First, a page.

I can remember how I was in my early 20′s. I was a salesman and a musician. I drove a shiny Catalina, wore a three-piece suit, and carried around a brief case. I was going to the top. I was quite full of myself. And being immersed in these things and with that attitude, I saw no problem with the direction my life was heading. I still went to church, but the truths I heard didn’t affect my character. I think to one degree or another, we all go through something like this stage in life. My own spiritual aspirations ended up in something like spiritual pride for my good behavior. I was honest–at least to others; I didn’t steal; I believed in God; and I thought I was a pretty holy person. When I was so full of pride and worldliness, I was unable to see any other life. So Swedenborg writes, perhaps reflecting on his own life,
It is similar with all in the world who are in the love of self and the world, and therefore in no goodwill. They know the enjoyment of those loves, but not the enjoyment of goodwill. Thus they are altogether ignorant of what goodwill is, and still more that there is any enjoyment in goodwill; when yet the enjoyment of goodwill is what fills the universal heaven, and makes the blessedness and happiness there (AC 3938).
But through some harsh knocks to my complacency, and through continued spiritual learning, I evolved. This was a very slow process. So slow, that I can’t even point to how or when changes happened. As I grew and progressed in my own spiritual development, I could look back and see how empty, and even harmful, those former ideals actually were. As we progress spiritually, we are able to look back on our former desires and enjoyments and see them as comparatively repugnant. So Swedenborg writes,
They who receive from the Lord the enjoyments of affections for truth and good, see and perceive by degrees the nature of the enjoyments of their former life, which they believed to be the only enjoyments–that they are vile in comparison (AC 3938).
So the worldliness that Jesus speaks of can be something that is inside each and every one of us. But by allowing God’s love into us, by accepting Jesus into our life, we become filled with that goodwill and love that the Gospel of John talks about. This brings up the problem of living in the world as a spiritual being. Jesus says, “My prayer is not that you take them out of the world but that you protect them from the evil one” (17:15). This is a prayer that we all know too well. We want to be shielded from hardships and from hurtful company. We want to be shielded from the evil one. Our Christian response to hardships that come our way, seemingly unprovoked, is patience, toleration, and forgiveness. When we have Christ in our hearts, we will be able to bear hardships better. When we are deprived of money or something material, we will accept God’s dispensation and rest content with what we have. When we are slighted, we will not retaliate because our ego is no longer vulnerable to wounding. How often are we offended because our ego is involved! In AA they teach us to see where we played a part in an argument or when we feel resentful. When we are filled with God and not self, where is the hurt?
Jesus calls us all into community through His Holy Spirit. He says,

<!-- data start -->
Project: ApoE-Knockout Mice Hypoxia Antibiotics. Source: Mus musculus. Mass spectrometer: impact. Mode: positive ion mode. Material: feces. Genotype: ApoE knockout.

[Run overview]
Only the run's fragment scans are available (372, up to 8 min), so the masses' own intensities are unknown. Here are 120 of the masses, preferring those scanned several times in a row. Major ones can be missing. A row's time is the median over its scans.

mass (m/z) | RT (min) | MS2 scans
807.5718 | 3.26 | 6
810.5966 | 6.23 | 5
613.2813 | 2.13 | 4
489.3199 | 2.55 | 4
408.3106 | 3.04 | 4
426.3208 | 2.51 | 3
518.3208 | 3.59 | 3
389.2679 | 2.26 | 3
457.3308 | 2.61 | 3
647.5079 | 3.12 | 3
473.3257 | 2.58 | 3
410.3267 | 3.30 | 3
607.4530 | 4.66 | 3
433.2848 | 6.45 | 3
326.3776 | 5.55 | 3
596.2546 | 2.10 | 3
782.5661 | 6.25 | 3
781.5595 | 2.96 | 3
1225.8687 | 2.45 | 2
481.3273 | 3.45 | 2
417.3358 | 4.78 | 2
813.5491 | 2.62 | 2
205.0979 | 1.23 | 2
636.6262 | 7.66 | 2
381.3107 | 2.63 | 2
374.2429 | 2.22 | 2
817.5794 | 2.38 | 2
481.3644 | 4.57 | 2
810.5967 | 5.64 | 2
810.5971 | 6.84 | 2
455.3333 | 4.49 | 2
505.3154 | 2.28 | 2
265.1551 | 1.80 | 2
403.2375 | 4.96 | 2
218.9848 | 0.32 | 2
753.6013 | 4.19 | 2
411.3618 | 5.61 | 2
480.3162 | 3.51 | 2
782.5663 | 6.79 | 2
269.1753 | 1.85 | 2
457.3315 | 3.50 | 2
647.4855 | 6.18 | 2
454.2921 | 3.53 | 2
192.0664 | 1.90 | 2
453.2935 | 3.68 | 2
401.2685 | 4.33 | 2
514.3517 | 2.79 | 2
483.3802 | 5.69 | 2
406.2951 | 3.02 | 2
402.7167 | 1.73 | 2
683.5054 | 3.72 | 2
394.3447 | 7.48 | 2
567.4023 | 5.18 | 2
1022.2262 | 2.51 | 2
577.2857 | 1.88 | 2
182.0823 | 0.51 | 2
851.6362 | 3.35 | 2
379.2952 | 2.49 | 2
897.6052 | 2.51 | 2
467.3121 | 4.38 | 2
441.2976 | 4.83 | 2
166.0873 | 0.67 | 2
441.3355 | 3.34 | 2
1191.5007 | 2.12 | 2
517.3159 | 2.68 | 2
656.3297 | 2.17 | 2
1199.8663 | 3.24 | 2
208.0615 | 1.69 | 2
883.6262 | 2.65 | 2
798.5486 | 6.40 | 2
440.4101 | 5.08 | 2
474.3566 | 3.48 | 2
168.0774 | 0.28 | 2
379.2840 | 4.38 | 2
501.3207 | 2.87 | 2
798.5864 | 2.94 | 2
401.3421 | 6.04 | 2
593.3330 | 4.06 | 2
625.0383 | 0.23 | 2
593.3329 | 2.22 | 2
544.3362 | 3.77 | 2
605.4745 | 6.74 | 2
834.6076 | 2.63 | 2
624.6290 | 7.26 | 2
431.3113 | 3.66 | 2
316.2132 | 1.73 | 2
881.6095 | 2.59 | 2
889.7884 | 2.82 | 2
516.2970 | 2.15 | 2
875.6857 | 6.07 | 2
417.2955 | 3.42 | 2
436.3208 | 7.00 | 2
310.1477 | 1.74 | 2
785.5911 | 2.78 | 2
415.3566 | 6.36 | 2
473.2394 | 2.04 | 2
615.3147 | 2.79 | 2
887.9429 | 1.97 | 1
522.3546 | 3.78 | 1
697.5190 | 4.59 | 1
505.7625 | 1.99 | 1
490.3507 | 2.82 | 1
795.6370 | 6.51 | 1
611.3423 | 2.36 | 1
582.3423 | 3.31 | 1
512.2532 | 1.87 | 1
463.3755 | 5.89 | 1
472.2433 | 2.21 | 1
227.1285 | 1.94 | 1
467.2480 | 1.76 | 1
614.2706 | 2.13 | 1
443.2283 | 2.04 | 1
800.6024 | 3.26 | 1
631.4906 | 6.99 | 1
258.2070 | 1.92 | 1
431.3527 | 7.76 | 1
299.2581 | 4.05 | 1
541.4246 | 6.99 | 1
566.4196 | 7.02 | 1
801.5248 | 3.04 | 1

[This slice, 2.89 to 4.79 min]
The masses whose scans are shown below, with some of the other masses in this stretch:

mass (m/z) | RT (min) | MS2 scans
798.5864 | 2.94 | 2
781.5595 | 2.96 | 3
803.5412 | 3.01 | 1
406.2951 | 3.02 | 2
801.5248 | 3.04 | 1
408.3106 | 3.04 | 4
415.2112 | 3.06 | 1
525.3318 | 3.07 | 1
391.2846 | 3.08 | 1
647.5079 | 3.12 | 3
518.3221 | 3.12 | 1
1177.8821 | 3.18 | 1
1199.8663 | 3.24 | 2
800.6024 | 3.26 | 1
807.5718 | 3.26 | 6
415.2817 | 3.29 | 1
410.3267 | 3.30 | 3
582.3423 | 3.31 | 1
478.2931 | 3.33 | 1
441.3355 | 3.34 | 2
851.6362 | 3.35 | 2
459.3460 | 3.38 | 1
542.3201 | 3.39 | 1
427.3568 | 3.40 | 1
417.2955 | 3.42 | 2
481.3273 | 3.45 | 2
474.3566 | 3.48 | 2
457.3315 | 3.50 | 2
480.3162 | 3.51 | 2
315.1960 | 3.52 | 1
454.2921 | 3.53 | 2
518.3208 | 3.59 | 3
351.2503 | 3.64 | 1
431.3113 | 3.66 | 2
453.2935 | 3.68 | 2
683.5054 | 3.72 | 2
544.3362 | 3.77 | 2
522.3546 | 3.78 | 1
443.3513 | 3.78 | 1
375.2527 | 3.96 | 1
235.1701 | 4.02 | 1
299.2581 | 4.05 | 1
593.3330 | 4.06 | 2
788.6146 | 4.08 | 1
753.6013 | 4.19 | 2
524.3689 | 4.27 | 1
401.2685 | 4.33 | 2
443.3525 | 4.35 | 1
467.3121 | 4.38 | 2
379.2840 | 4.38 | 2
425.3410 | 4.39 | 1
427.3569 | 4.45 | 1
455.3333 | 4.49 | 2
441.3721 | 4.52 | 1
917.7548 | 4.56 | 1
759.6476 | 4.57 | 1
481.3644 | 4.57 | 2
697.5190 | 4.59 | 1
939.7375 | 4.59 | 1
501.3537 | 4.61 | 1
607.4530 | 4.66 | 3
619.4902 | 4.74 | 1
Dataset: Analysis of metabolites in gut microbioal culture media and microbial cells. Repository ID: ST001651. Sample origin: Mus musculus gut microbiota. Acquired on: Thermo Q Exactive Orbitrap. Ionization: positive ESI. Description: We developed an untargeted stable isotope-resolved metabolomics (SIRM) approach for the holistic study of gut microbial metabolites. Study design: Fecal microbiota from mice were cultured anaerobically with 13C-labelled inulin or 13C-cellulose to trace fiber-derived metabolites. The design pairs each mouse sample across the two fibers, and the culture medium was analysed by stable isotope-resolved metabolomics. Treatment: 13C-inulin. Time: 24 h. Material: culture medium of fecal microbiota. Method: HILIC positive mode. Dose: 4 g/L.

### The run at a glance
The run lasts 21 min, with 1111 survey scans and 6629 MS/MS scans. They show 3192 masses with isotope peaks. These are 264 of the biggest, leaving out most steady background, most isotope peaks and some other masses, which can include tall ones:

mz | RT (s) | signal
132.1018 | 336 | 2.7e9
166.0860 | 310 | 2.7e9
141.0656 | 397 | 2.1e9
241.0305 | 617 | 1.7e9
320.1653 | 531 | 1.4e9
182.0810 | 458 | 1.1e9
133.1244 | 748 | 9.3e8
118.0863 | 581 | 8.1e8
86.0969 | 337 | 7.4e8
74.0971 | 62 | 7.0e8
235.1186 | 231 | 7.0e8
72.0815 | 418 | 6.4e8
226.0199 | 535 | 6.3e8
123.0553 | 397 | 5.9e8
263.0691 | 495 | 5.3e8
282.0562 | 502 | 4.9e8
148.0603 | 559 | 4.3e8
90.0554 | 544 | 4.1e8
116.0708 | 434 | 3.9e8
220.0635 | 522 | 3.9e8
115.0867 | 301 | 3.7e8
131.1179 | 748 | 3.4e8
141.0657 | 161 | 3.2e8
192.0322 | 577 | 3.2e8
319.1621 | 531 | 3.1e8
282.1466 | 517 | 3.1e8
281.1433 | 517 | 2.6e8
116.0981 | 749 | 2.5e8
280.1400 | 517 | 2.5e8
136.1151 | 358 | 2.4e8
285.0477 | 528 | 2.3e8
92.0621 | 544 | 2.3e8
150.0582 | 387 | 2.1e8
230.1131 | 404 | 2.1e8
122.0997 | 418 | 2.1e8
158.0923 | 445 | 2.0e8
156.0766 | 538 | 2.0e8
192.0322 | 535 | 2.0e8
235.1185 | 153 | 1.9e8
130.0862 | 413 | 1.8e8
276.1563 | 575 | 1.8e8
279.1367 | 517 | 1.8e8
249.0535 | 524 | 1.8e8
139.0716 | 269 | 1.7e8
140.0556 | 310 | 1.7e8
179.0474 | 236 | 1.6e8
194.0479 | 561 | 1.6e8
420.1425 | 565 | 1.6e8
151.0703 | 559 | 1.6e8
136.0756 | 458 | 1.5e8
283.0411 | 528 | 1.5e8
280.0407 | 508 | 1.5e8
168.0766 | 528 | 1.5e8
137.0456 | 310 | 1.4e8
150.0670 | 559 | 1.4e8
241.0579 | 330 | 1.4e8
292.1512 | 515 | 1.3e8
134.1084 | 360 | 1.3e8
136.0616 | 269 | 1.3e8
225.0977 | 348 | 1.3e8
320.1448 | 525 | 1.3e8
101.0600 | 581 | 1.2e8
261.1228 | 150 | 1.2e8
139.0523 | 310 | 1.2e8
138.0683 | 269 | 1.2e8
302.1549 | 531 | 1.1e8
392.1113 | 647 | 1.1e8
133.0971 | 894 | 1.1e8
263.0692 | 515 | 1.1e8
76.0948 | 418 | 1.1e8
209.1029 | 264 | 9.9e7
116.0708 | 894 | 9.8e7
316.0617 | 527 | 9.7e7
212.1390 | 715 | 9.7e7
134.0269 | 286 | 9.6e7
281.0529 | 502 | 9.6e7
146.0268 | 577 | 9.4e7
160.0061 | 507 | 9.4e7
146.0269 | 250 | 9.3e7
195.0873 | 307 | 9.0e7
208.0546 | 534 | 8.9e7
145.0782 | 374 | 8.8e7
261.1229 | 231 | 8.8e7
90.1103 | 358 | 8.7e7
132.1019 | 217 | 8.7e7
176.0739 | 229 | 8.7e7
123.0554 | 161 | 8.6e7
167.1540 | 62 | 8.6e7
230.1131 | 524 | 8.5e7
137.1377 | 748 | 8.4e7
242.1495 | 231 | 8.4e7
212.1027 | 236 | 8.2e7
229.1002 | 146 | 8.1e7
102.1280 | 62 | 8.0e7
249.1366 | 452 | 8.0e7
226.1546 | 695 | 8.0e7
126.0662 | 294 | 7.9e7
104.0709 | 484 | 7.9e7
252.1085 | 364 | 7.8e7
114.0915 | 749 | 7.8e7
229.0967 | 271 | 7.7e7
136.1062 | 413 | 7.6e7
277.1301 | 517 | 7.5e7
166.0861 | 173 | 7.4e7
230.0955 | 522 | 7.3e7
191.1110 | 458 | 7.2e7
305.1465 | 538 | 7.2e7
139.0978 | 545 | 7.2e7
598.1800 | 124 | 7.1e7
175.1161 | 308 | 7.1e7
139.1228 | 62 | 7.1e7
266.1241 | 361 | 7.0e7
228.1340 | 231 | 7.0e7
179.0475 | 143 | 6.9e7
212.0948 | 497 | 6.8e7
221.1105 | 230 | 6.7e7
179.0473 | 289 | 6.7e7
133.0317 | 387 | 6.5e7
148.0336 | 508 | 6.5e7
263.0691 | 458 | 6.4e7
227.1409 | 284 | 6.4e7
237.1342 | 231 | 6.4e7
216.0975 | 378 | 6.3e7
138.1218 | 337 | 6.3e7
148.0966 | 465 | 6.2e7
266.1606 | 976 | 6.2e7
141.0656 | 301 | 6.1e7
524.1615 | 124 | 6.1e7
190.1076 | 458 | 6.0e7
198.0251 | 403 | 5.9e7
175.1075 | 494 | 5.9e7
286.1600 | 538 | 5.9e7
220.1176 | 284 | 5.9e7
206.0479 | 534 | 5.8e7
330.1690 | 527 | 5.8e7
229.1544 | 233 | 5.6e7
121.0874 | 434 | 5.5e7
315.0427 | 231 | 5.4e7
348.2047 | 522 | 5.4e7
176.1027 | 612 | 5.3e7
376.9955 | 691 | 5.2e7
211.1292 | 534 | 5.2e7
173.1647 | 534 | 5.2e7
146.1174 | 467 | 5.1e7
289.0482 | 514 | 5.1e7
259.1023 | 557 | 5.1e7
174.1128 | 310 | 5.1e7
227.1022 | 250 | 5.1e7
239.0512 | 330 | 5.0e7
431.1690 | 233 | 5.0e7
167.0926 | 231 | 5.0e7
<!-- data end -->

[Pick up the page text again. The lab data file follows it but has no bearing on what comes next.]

I have given them the glory that you gave me, that they may be one as we are one: I in them and you in me. May they be brought to complete unity to let the world know that you sent me and have loved them even as you have loved me (John 17:22, 23).
We are called by Christ into unity with our brothers and sisters. We are especially called into unity with our fellow Christians, and with spiritual seekers of all faiths. We are called into unity in smaller units such as this denomination, and this church. We are called into unity with our families and friends.
This unity in Christ is also cosmic. When we are in unity with Christ, we are in unity with the very creative power of the universe. And since the universe is created in God’s image, we are also in unity with the whole created universe when we are in unity with Christ. Swedenborg writes,
Everything in the universe was created by the divine love and wisdom of the Divine Human. The universe, from beginning to end and from first to last, is so full of divine love and wisdom that you could call it divine love and wisdom in an image (DLW 52).
The pattern of love and wisdom that our soul is made in is the same patter in which the universe is made. When we are in Christ, we are in love and wisdom. And that love and wisdom is God’s very form, the form of the whole angelic heaven, and the whole created universe. The union of love and wisdom that we embody puts us in unity with the universe, with heaven, and with God.
Let us remember that Christ’s invitation to unity is extended to everyone, as must be our love and community. “Whoever wishes, let him take the free gift of the water of life” (Revelation 22:17). Jesus spoke with a Samaritan woman, who was an outcast to orthodox Jews. He let a sinful woman anoint him. He dined with thieves and tax collectors. We can see him saying to all of them, “Whoever is thirsty, let him come.” So our Christian love is not limited to those in our own church building, our own faith, or our own race. We can imitate Christ in His complete openness to the whole human race. Christ calls us into unity in His name. And our unity is to let the world know that there is another way than materialism, power, and status. As the song goes, “We are one in the Spirit; we are one in the Lord.”